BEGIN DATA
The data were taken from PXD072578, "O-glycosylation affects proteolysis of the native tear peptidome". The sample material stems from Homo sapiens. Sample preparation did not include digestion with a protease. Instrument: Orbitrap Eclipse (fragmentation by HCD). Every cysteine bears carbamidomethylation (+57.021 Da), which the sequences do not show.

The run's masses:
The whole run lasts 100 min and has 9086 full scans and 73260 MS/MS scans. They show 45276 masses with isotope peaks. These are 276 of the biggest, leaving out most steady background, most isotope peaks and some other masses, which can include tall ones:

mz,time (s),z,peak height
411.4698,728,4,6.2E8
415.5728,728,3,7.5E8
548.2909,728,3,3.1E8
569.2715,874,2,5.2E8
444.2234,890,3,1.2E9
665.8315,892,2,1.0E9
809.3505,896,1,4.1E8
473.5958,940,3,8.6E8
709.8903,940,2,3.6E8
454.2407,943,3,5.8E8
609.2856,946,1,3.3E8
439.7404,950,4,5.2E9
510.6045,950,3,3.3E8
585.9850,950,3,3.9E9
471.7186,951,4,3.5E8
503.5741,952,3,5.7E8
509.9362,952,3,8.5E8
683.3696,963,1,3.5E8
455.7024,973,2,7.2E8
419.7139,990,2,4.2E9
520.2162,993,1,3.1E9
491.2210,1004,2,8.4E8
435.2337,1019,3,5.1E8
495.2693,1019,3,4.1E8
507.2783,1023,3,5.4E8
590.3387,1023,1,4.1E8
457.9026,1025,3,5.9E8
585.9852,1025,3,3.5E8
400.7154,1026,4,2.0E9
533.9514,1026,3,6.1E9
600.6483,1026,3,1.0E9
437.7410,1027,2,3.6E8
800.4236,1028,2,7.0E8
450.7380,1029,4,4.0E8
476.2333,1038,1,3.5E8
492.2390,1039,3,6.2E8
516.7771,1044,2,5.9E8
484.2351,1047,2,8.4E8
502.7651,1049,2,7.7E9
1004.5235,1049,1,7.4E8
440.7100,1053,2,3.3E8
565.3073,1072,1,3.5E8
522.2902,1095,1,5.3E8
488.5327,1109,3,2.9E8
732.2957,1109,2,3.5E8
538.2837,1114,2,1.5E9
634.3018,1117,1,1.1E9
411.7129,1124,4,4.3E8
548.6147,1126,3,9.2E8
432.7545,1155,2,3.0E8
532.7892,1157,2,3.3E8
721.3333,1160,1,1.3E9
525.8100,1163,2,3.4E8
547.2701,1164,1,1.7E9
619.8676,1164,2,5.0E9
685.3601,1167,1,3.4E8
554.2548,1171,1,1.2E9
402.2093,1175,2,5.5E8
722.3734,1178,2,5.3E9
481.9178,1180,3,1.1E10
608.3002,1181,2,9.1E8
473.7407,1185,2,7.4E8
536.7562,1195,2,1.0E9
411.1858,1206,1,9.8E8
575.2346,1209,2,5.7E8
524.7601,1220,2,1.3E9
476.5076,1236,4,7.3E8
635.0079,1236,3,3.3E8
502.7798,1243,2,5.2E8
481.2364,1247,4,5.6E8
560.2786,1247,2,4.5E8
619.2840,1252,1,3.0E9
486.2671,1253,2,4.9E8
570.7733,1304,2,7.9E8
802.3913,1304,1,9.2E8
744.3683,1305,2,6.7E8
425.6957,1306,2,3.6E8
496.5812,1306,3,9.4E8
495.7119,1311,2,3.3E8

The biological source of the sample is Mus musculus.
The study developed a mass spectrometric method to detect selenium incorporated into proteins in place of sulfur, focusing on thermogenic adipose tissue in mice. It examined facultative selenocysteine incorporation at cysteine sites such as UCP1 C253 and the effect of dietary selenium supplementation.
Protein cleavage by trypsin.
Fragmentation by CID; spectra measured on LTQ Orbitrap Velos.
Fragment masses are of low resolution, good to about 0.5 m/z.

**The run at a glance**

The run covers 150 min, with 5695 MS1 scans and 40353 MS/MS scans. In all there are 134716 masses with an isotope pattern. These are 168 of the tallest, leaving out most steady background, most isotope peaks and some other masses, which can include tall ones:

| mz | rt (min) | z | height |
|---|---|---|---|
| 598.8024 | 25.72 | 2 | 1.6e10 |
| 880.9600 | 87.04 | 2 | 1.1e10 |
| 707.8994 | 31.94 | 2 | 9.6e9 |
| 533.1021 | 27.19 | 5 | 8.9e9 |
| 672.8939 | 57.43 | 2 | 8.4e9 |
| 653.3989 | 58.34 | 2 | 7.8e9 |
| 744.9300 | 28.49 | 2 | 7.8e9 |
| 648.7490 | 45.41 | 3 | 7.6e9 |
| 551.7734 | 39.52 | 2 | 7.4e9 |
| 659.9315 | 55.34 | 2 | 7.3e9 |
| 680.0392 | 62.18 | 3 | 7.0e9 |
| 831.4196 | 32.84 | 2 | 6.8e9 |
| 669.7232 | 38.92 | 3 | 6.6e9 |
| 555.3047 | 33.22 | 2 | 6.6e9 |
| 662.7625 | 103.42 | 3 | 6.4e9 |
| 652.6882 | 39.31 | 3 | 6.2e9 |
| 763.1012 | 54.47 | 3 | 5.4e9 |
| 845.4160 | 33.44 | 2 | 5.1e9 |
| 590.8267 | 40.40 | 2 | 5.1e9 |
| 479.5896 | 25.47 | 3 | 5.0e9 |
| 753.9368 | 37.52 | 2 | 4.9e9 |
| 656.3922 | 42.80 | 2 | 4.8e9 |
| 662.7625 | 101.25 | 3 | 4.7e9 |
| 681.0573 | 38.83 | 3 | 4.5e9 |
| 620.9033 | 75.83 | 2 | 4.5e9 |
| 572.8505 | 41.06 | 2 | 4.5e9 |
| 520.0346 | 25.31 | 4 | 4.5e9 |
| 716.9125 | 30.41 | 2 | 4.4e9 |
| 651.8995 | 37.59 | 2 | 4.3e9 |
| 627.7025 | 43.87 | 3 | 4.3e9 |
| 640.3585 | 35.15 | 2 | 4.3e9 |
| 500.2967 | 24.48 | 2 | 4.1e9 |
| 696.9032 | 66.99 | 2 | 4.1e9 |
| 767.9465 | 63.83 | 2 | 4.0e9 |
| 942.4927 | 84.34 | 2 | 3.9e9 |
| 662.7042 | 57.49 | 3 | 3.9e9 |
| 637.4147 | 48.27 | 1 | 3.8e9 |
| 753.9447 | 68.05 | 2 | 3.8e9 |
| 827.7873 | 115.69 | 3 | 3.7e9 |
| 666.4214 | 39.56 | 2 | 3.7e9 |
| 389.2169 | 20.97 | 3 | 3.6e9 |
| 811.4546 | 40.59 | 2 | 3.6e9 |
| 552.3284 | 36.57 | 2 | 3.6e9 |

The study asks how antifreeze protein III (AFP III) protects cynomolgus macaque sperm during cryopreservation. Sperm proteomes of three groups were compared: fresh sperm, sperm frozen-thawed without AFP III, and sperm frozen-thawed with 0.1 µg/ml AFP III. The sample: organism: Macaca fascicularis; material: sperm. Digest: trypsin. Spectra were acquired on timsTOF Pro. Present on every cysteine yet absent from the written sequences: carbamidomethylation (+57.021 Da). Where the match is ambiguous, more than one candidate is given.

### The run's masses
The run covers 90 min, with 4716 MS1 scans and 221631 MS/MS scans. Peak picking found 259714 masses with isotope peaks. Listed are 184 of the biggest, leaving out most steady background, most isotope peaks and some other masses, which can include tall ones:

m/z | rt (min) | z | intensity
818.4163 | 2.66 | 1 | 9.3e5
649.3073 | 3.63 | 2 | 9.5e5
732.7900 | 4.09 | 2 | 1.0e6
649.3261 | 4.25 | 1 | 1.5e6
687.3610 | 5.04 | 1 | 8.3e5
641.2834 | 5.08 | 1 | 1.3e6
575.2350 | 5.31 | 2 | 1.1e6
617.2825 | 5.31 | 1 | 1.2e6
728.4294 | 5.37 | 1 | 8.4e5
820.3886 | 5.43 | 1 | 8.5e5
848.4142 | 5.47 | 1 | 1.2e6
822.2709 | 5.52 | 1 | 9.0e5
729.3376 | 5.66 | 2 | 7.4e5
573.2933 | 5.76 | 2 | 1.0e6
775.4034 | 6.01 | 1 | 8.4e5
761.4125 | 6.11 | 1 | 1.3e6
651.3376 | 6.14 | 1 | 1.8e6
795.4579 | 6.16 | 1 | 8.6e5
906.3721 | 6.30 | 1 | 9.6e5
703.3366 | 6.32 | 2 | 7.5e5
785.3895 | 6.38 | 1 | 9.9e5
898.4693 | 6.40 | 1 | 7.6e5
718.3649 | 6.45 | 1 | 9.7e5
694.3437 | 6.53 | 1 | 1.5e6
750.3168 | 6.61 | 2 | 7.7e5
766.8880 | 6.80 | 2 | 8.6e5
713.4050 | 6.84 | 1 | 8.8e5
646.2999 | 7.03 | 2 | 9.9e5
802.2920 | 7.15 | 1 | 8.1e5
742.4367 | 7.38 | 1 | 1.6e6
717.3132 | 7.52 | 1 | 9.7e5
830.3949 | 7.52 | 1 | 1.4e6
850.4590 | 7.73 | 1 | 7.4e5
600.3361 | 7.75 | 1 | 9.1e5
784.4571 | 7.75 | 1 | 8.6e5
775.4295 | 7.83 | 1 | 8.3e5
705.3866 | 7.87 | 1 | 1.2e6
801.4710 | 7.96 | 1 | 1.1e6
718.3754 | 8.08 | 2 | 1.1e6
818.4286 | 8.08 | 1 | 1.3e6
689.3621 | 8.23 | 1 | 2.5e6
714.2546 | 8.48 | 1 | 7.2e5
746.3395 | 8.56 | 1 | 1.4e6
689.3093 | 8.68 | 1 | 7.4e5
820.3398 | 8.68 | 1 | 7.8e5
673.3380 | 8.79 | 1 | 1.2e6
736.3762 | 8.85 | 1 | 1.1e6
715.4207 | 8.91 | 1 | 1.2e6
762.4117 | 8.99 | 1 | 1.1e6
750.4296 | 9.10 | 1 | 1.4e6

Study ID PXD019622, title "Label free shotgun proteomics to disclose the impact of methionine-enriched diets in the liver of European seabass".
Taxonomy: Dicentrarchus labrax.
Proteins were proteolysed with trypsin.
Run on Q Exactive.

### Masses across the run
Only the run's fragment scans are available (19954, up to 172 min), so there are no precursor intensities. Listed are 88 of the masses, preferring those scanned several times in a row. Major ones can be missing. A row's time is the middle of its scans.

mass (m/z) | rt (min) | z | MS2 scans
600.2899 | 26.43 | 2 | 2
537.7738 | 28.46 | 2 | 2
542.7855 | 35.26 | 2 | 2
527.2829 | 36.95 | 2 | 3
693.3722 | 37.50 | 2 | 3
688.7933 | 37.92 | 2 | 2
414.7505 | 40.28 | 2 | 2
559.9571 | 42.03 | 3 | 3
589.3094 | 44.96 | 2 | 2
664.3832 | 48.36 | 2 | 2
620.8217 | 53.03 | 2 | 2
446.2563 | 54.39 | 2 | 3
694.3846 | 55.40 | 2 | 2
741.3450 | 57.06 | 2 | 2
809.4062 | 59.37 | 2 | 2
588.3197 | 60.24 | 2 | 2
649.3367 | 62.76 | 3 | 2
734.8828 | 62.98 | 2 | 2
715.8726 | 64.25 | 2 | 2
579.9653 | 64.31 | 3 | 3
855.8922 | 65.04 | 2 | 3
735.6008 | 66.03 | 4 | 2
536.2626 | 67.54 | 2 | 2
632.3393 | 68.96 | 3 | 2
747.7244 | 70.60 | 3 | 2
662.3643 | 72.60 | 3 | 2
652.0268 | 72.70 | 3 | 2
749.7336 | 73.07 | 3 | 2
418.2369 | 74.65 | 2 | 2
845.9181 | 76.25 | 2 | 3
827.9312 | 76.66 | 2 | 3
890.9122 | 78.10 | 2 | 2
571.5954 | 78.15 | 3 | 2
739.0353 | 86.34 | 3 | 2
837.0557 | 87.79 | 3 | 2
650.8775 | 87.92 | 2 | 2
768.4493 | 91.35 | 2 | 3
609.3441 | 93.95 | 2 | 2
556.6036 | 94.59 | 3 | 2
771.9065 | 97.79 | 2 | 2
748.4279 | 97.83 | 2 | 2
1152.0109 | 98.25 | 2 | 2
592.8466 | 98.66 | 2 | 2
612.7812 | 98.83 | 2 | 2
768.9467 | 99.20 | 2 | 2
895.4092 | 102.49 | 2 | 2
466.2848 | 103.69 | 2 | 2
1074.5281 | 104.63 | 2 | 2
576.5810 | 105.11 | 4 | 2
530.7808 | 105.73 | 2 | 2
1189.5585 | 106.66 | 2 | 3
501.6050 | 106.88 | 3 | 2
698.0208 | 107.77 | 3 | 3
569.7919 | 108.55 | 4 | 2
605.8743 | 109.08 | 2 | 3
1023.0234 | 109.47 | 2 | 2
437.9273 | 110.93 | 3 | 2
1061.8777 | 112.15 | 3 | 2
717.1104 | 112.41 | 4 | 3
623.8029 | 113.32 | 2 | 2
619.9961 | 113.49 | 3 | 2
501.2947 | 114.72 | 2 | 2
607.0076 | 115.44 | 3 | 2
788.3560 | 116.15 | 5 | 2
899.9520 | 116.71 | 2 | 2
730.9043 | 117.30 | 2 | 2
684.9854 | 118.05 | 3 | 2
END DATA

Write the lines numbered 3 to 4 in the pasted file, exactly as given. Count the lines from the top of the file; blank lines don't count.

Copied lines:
The whole run lasts 100 min and has 9086 full scans and 73260 MS/MS scans. They show 45276 masses with isotope peaks. These are 276 of the biggest, leaving out most steady background, most isotope peaks and some other masses, which can include tall ones:

mz,time (s),z,peak height